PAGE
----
Practicing the Word

The Christian Standards of Value, James 2:1-13

In this section, James gives his readers a fuller treatment of something he began in 1:9-11:  a proper Christian attitude toward wealth.  “True religion,” an expression James used in chapter 1, he now calls “the faith of our Lord Jesus Christ” (KJV), is defined in how we treat others.  James proceeds to illustrate this by a hypothetical case of partiality practiced in the church.  One man is rich, the other man is poor.  Yet we are all created equal; we brought nothing into this world and we will take nothing out.  We cannot stand before God and boast of our wealth and our great achievements because they came from Him in the first place.  And God does not show partiality:

Acts 10:34
Romans 2:11
Ephesians 6:9
Colossians 3:25
1 Peter 1:17

If God has set the example, we should follow that example.

1.  Avoid favoritism, 2:1-4

The discussion of partiality begins with a warning against showing favoritism.  Literally, the verse is awkward, but it looks like this:

My brothers, do not with respectings of persons have the faith of our Lord Jesus Christ, [Lord] of glory.

In other words, there was a tendency to separate faith from practice and to use one’s faith in an inappropriate way, either to disrespect others or curry the favor of others.

The command, verse 1.  The way this phrase is written in the Greek, the practice of favoritism was already taking place.  The recipients of this letter were already engaged in a wrong behavior.  So, we might word verse one like this:  Stop showing favoritism.   With this verse, we see James showing a touch of class.  First, he addresses them as “brothers,” an affectionate term which puts both the author and the recipients on the same level.  James is no better than they are, although he is their leader and therefore his admonitions should be respected.  Second, he informs them that their behavior was inconsistent with faith in Christ.  Their bad conduct wasn’t just bad manners, but it wasn’t the way a Christian should act.  J.B. Philips in his translation puts it far more graphically:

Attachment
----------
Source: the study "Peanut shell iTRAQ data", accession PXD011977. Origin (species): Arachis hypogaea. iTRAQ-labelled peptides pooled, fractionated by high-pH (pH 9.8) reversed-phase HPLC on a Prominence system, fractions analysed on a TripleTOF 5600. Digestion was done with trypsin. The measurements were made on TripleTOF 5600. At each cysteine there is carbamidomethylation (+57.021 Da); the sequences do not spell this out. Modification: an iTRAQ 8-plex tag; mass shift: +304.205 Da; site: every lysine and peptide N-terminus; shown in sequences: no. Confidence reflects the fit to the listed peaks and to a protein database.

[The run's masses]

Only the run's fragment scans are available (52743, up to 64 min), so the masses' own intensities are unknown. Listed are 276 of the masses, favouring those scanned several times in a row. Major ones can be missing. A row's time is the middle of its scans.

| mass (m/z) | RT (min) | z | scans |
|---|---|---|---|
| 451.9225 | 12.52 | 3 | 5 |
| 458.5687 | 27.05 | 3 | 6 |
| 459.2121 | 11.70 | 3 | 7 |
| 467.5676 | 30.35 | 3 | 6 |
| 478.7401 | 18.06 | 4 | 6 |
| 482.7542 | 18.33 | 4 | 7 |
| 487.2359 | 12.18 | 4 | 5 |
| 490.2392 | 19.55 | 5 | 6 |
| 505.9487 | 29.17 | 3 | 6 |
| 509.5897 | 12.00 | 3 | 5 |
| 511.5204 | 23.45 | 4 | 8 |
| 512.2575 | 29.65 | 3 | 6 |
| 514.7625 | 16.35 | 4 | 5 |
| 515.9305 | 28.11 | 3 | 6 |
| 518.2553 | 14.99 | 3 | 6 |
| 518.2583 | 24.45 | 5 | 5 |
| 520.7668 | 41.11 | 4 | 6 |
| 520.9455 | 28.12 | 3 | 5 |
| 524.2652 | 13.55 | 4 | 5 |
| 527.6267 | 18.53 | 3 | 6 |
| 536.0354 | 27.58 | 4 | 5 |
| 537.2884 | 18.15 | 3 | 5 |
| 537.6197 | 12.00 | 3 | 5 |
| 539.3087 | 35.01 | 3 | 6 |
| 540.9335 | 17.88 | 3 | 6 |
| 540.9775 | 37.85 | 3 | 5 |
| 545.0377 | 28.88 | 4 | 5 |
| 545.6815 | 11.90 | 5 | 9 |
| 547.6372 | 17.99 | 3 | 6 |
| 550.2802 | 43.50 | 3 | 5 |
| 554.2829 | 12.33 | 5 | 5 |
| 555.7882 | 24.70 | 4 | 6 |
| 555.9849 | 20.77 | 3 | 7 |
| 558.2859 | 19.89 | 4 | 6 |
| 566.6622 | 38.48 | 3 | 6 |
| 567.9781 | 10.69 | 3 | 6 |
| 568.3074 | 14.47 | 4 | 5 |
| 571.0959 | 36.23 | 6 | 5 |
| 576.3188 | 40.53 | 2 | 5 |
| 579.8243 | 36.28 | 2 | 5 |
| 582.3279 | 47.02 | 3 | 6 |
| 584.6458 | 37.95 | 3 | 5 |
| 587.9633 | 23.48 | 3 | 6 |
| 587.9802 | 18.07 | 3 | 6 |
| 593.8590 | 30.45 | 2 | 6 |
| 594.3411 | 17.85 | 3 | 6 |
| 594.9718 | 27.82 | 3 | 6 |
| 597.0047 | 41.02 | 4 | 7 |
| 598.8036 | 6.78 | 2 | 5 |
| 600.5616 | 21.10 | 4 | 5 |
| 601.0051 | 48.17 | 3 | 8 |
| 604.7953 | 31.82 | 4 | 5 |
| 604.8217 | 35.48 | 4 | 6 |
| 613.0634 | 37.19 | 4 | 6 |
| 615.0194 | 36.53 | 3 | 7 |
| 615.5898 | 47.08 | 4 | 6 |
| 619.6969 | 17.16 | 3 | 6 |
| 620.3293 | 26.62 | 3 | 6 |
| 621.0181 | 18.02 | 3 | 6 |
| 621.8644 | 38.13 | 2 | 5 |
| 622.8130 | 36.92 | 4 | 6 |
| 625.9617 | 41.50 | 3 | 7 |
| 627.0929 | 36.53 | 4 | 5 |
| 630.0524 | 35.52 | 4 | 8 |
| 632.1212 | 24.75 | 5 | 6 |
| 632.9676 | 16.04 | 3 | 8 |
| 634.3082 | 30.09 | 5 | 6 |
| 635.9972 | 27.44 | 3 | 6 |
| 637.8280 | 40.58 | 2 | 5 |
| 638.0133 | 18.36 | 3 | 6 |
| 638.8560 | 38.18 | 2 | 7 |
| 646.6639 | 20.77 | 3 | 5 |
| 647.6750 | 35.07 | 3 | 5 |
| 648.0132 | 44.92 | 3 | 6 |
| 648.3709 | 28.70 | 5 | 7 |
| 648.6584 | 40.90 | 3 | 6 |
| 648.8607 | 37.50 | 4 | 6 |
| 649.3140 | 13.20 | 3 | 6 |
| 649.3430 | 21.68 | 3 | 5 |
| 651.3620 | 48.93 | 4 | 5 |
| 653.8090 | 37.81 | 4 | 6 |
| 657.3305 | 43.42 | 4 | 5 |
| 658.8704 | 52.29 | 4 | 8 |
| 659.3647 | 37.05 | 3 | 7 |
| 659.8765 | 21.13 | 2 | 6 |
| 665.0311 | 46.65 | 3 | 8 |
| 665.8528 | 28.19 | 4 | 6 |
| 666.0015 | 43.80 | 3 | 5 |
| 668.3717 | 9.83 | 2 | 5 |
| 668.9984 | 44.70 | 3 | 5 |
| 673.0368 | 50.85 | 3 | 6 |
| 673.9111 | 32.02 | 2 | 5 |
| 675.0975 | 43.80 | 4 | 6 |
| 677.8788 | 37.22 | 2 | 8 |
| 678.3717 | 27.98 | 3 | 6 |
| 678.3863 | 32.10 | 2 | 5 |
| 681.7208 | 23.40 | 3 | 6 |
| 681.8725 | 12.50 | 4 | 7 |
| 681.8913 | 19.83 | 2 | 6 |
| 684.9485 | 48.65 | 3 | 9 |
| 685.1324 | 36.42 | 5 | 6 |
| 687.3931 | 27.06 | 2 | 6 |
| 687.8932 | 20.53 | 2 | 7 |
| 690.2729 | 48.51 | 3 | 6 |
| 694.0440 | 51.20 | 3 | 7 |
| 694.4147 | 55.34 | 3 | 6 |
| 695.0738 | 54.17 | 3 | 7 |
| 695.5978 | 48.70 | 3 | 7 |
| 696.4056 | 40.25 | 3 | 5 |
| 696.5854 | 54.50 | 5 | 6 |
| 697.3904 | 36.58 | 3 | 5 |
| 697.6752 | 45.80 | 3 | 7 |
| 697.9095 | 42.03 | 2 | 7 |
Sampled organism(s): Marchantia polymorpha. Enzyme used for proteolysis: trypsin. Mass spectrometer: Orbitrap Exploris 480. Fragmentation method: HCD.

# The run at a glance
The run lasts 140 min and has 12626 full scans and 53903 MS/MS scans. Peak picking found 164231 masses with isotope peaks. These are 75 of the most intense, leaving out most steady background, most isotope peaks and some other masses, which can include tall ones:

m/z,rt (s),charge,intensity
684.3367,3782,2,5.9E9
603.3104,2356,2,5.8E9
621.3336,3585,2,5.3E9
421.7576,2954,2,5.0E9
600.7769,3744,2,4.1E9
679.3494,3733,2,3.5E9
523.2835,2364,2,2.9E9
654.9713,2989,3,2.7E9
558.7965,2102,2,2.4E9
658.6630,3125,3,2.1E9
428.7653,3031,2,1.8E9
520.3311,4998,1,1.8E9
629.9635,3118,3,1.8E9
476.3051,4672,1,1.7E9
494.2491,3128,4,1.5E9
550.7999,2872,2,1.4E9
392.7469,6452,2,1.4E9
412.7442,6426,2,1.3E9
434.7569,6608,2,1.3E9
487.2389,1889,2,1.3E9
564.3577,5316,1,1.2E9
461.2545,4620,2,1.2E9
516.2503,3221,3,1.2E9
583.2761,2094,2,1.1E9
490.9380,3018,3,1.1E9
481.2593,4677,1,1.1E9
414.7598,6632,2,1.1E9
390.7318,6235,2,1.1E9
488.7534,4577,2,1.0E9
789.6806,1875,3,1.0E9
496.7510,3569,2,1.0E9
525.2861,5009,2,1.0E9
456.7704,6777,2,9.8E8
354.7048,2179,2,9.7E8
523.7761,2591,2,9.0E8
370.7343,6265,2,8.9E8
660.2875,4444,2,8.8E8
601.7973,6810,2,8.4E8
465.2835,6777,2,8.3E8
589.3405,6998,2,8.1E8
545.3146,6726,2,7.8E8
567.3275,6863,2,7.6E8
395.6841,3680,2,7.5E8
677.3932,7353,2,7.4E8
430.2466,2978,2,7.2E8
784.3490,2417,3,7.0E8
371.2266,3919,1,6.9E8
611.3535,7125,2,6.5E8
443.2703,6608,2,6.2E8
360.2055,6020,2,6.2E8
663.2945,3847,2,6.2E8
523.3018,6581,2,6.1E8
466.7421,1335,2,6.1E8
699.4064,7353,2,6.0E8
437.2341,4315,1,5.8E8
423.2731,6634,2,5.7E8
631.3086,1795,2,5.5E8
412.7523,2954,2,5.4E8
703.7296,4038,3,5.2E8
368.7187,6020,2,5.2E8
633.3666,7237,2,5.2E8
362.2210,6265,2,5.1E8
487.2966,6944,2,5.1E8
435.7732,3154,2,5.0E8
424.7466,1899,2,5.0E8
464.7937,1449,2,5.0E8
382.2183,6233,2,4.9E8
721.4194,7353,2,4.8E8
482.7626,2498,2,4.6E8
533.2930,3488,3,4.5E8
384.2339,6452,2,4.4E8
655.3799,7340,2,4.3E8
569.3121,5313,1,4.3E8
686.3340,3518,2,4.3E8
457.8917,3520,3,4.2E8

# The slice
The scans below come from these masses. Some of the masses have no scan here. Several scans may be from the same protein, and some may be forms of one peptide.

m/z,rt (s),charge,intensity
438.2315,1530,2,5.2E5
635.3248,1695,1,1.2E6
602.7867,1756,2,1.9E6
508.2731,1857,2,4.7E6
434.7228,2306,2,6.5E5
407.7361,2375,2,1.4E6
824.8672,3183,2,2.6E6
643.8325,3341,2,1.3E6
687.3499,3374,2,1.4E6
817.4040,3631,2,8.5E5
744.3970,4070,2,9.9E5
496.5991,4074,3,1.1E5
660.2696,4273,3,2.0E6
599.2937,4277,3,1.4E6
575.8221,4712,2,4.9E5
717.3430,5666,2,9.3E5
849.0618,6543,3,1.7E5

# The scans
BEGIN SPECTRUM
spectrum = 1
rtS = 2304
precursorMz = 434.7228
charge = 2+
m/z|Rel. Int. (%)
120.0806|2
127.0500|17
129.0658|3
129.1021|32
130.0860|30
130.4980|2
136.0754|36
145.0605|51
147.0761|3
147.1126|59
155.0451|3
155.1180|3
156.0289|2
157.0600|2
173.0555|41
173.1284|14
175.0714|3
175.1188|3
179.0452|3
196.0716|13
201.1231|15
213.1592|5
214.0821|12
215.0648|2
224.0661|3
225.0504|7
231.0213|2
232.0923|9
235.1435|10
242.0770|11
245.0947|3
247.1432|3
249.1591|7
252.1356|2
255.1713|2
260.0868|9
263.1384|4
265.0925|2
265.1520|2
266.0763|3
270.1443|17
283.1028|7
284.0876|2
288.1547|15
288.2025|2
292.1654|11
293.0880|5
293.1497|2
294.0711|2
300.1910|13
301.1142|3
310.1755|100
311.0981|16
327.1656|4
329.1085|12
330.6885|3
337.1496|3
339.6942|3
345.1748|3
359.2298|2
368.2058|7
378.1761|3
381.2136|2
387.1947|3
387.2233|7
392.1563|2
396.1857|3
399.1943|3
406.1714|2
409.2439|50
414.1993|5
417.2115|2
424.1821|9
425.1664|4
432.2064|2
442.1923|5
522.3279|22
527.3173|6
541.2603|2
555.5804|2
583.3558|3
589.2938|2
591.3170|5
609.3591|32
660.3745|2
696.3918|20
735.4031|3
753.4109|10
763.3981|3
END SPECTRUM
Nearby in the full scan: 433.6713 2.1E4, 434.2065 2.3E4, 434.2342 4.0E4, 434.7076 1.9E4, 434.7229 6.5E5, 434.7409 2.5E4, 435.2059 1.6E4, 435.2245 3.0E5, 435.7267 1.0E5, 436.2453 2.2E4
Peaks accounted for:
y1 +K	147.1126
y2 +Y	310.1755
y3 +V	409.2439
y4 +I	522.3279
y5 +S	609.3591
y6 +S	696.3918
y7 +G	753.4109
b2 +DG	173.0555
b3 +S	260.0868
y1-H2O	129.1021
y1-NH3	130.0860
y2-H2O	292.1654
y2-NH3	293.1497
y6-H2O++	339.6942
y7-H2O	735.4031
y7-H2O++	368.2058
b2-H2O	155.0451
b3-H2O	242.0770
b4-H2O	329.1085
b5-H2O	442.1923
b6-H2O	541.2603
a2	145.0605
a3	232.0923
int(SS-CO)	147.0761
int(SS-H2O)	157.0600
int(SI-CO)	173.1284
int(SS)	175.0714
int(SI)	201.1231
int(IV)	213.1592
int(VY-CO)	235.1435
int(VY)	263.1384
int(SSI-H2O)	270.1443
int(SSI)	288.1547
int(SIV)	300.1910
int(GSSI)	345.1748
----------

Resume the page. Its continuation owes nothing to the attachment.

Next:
Don’t ever attempt, my brothers, to combine snobbery with faith in our glorious Lord Jesus Christ!

The illustration, verses 2-4.  A. F. Harper has referred to these verses as a “kind of ethic for church ushers!”  But in the early church, which was a lot less organized than churches of our time, these verses were for everybody in the church.  In the Greek, what James wrote is this:

For it there come into your synagogue a man gold-ringed in splendid clothing, and there come in also a poor one in vile clothing; and you look on him wearing the splendid clothing and say, “You sit well here (in a good place),” and you say to the poor one, “You stand back there, or sit under my footstool,” did you not make a difference among yourselves and become judges of evil thoughts?

Notice the use of the word “synagogue.”  In the very early days of the church, the Christians met in the synagogue buildings.  Even after they had moved out of the Jewish synagogues, many Jewish Christians still referred to their church meeting as a synagogue.  Whether or not these visitors, the wealthy man or the poor man, were Christians or non-Christians is not known, but that is irrelevant to the spiritual truth of the illustration.  The unchristian act of showing favoritism is not only rude, but there is a much deeper spiritual truth which is this:  to show that kind of favoritism is to immediately judge the worth of a man by his outward appearance (Harper).   This is absolutely contrary to the way God looks at man:

But the LORD said to Samuel, “Do not consider his appearance or his height, for I have rejected him. The LORD does not look at the things man looks at. Man looks at the outward appearance, but the LORD looks at the heart.”  (1 Samuel 16:7)